Astute money management is essential. You lose money pretty much the same way you make it, through money management. Your money-management scheme determines if you are going to be a winner in the long run.

Take care with asset allocation and remember diversification. Failure in these can often result from overconfidence, which is based on being too optimistic and seeing all the potential upsides and not looking broadly or deeply enough at the downsides.

Andrew’s takeaways

The potential impact of macro-economic and external factors are supremely difficult to predict and factor in. The effects of such factors, whether they are major economic upheavals in a country or region, government regulatory changes, or political power shifts, can be very hard to estimate and allow for.

Beware the error of inaction. When you find an idea you like or something you’re interested in, don’t make the mistake of failing to act.

If unsure about the potential of an idea, remember the smaller-position option. Try to figure out how you can take a small position in an investment, rather than blowing all your money just because you like an idea.

Actionable advice

Learn to sell and learn all about money management.

No. 1 goal for the next 12 months

The Pillar Project is David’s pride and joy and he expressed hope that listeners would visit Pillarproject.io and learn about its mission to change the world. His team for the next 12 months wants build on a strong platform product, which was launched a month ago (from the time this program was recorded), and is seeking a following of at least a million people by the end of the year. He explains that the project is part of the “personal data movement”, which is the idea of taking back control of personal data, that people should own their personal data and decide what to do with it. He added that people should run their own algorithms to help them, and not Amazon’s or Facebook’s or Google’s.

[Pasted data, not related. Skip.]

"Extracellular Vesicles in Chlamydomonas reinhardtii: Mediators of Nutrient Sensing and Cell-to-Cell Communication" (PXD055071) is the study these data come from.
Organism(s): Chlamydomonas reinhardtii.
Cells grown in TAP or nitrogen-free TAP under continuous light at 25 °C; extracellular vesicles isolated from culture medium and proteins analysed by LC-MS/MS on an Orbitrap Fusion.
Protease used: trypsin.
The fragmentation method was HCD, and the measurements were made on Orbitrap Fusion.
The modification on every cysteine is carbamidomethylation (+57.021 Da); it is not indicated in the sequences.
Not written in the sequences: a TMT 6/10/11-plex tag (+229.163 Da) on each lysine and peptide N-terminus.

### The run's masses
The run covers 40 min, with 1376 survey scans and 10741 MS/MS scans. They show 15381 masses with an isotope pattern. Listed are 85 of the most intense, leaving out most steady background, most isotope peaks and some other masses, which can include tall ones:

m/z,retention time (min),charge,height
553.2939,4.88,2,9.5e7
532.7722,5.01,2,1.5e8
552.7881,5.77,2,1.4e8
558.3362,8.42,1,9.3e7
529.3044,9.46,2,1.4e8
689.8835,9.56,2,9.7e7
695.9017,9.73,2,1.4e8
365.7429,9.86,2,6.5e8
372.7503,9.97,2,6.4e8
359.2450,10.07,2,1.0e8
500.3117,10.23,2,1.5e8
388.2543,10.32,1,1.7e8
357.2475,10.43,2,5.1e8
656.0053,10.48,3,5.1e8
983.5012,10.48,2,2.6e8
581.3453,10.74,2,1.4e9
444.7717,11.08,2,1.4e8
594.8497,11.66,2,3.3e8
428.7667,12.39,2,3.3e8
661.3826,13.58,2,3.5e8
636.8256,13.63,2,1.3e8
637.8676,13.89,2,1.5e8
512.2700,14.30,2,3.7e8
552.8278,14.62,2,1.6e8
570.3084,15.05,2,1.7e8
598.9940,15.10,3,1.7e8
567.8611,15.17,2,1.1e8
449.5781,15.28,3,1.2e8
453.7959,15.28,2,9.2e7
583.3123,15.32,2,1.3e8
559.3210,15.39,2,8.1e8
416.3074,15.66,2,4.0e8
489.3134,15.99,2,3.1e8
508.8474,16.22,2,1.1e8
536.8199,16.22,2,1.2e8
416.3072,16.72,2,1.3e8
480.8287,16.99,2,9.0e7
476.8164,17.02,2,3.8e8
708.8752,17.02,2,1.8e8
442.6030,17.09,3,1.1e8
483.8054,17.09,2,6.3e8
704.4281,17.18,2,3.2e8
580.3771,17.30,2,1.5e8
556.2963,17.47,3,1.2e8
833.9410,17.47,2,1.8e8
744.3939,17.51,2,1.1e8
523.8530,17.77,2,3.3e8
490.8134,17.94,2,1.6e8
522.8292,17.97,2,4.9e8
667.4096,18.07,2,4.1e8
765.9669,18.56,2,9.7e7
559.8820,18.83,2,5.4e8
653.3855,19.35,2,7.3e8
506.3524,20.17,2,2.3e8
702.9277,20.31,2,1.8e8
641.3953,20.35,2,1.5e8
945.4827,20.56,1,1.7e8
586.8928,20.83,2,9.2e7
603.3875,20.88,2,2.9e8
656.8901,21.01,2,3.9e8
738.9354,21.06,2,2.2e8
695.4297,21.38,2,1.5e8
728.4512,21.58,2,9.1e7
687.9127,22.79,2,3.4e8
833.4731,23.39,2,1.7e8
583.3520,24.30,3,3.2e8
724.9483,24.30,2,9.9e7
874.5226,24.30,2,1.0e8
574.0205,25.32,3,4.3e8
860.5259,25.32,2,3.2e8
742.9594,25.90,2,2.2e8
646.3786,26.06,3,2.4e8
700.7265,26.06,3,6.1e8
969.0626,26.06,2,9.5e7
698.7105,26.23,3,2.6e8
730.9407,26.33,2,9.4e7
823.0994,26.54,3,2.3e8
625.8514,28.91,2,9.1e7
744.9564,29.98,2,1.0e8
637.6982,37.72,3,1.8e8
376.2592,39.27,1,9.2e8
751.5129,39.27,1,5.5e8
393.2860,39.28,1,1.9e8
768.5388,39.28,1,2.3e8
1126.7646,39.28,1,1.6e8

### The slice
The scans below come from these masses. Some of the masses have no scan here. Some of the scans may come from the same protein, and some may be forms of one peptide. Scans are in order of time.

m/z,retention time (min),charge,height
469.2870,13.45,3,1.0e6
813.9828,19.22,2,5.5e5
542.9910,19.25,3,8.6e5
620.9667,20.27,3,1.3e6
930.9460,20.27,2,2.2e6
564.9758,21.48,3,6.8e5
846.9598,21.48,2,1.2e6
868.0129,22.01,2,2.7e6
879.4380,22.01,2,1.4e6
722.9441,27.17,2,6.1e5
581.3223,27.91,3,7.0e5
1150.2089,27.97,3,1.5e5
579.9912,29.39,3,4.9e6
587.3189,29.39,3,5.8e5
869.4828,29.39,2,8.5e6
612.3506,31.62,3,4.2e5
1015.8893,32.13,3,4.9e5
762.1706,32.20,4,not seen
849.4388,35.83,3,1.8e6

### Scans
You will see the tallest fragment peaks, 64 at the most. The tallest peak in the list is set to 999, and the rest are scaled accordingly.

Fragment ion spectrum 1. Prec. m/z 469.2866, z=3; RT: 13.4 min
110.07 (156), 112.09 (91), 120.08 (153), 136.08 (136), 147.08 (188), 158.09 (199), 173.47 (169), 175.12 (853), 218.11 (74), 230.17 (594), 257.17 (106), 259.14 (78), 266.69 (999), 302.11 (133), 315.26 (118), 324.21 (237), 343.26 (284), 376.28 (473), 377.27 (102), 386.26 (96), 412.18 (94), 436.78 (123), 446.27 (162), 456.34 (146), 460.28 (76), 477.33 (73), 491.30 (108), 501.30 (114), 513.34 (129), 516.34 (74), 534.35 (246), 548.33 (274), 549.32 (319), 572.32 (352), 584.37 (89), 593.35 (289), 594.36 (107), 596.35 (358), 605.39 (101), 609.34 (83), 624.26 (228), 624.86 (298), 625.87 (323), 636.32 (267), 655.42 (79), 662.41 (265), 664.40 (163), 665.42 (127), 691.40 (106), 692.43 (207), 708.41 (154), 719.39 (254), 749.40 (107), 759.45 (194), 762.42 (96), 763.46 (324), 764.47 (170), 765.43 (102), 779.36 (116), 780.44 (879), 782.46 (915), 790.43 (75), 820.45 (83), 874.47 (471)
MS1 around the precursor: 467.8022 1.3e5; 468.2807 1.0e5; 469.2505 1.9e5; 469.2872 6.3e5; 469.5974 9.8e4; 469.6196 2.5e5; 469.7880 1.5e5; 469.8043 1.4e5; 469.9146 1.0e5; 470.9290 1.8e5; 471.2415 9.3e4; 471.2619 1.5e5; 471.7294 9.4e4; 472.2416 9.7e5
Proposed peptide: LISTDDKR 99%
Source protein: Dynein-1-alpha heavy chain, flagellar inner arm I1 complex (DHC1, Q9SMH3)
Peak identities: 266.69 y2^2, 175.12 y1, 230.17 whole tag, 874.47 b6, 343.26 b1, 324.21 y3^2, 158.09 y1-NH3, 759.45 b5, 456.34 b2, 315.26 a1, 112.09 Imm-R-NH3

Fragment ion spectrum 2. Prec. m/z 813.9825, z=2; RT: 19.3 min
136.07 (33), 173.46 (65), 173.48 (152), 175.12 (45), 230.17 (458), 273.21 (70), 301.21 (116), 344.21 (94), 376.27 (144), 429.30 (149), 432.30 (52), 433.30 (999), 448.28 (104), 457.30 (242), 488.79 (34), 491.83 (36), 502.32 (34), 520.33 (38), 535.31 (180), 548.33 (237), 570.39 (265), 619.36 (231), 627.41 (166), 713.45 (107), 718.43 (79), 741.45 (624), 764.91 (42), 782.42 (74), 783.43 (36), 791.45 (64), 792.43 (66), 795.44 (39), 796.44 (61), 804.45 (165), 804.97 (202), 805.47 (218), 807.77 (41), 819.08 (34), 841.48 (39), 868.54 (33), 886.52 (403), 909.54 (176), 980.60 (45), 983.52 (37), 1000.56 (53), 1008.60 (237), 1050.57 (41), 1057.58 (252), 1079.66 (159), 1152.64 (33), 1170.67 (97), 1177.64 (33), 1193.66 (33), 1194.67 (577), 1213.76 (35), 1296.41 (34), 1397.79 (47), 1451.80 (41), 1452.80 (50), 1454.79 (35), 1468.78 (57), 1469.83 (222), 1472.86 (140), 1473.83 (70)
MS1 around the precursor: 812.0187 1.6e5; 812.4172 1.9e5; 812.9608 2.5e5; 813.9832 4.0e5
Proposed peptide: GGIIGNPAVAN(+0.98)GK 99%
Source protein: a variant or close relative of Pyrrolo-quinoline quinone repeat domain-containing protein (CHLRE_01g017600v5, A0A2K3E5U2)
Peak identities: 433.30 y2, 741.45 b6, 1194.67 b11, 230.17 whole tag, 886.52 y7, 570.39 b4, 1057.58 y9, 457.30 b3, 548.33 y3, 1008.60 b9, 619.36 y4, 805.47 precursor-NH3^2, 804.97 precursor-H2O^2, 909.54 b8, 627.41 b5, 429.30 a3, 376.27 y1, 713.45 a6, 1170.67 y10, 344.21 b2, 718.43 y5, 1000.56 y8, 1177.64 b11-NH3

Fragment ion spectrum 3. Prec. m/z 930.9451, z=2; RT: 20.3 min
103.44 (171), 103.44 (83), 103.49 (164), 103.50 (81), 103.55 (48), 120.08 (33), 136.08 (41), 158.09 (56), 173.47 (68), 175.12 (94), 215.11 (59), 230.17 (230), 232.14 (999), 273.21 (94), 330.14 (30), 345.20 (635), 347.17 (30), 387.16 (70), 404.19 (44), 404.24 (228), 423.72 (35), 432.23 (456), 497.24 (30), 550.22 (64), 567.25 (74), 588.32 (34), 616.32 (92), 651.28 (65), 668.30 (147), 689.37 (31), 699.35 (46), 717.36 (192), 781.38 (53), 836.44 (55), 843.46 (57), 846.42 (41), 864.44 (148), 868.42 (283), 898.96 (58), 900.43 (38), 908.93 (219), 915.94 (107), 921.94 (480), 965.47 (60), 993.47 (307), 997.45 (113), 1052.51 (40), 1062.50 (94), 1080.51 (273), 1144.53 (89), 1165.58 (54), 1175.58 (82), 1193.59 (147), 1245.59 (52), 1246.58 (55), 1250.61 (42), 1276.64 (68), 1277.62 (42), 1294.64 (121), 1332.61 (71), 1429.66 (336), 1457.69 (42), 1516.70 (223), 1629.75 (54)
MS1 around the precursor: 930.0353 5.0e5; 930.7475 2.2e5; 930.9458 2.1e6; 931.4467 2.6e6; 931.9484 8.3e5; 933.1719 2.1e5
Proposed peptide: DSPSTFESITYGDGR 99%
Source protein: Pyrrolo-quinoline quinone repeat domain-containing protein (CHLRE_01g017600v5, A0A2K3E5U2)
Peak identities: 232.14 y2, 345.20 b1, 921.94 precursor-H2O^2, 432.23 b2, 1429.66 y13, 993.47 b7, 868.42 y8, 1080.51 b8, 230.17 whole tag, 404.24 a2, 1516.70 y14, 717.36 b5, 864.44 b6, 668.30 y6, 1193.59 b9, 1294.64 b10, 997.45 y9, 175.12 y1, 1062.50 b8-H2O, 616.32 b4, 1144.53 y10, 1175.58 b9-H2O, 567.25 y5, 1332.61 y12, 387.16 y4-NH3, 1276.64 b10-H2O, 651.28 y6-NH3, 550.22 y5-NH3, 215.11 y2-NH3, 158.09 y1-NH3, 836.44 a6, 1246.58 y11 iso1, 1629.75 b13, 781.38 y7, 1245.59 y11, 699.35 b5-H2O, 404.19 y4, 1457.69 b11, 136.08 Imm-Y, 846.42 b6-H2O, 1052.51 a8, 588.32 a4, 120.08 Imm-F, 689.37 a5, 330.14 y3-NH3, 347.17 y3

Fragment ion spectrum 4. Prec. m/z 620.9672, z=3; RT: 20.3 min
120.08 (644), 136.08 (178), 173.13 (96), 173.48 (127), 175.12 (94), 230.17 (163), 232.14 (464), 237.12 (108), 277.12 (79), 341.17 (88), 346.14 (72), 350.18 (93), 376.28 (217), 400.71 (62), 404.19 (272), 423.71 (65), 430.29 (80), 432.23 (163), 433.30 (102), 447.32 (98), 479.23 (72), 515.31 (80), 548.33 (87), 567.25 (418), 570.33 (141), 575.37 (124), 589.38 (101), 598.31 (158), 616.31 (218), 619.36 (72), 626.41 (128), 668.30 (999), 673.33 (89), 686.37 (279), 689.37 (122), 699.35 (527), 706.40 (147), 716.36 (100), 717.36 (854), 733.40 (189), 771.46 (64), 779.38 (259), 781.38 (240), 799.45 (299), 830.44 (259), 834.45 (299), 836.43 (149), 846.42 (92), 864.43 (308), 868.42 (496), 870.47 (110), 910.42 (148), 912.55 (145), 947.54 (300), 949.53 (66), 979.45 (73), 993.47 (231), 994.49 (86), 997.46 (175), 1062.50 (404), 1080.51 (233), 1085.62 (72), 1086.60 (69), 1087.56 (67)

Parting words

David is a self-confessed student of failure, and one of his favorite authors is child-development expert Alfie Kohn. David stated that he sees Kohn also as a business guru, because he says, if you know a lot about children, you can understand markets.


“It’s not just the habit of attributing your failure to being stupid that holds you back but also the habit of attributing your success to being smart.”

David Siegel, quoting Alfie Kohn


Connect with David Siegel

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Further reading mentioned

About the show & host, Andrew Stotz

Welcome to My Worst Investment Ever podcast hosted by Your Worst Podcast Host, Andrew Stotz, where you will hear stories of loss to keep you winning. In our community, we know that to win in investing you must take the risk, but to win big, you’ve got to reduce it.

Your Worst Podcast Host, Andrew Stotz, Ph.D., CFA, is also the CEO of A. Stotz Investment Research and A. Stotz Academy, which helps people create, grow, measure, and protect their wealth.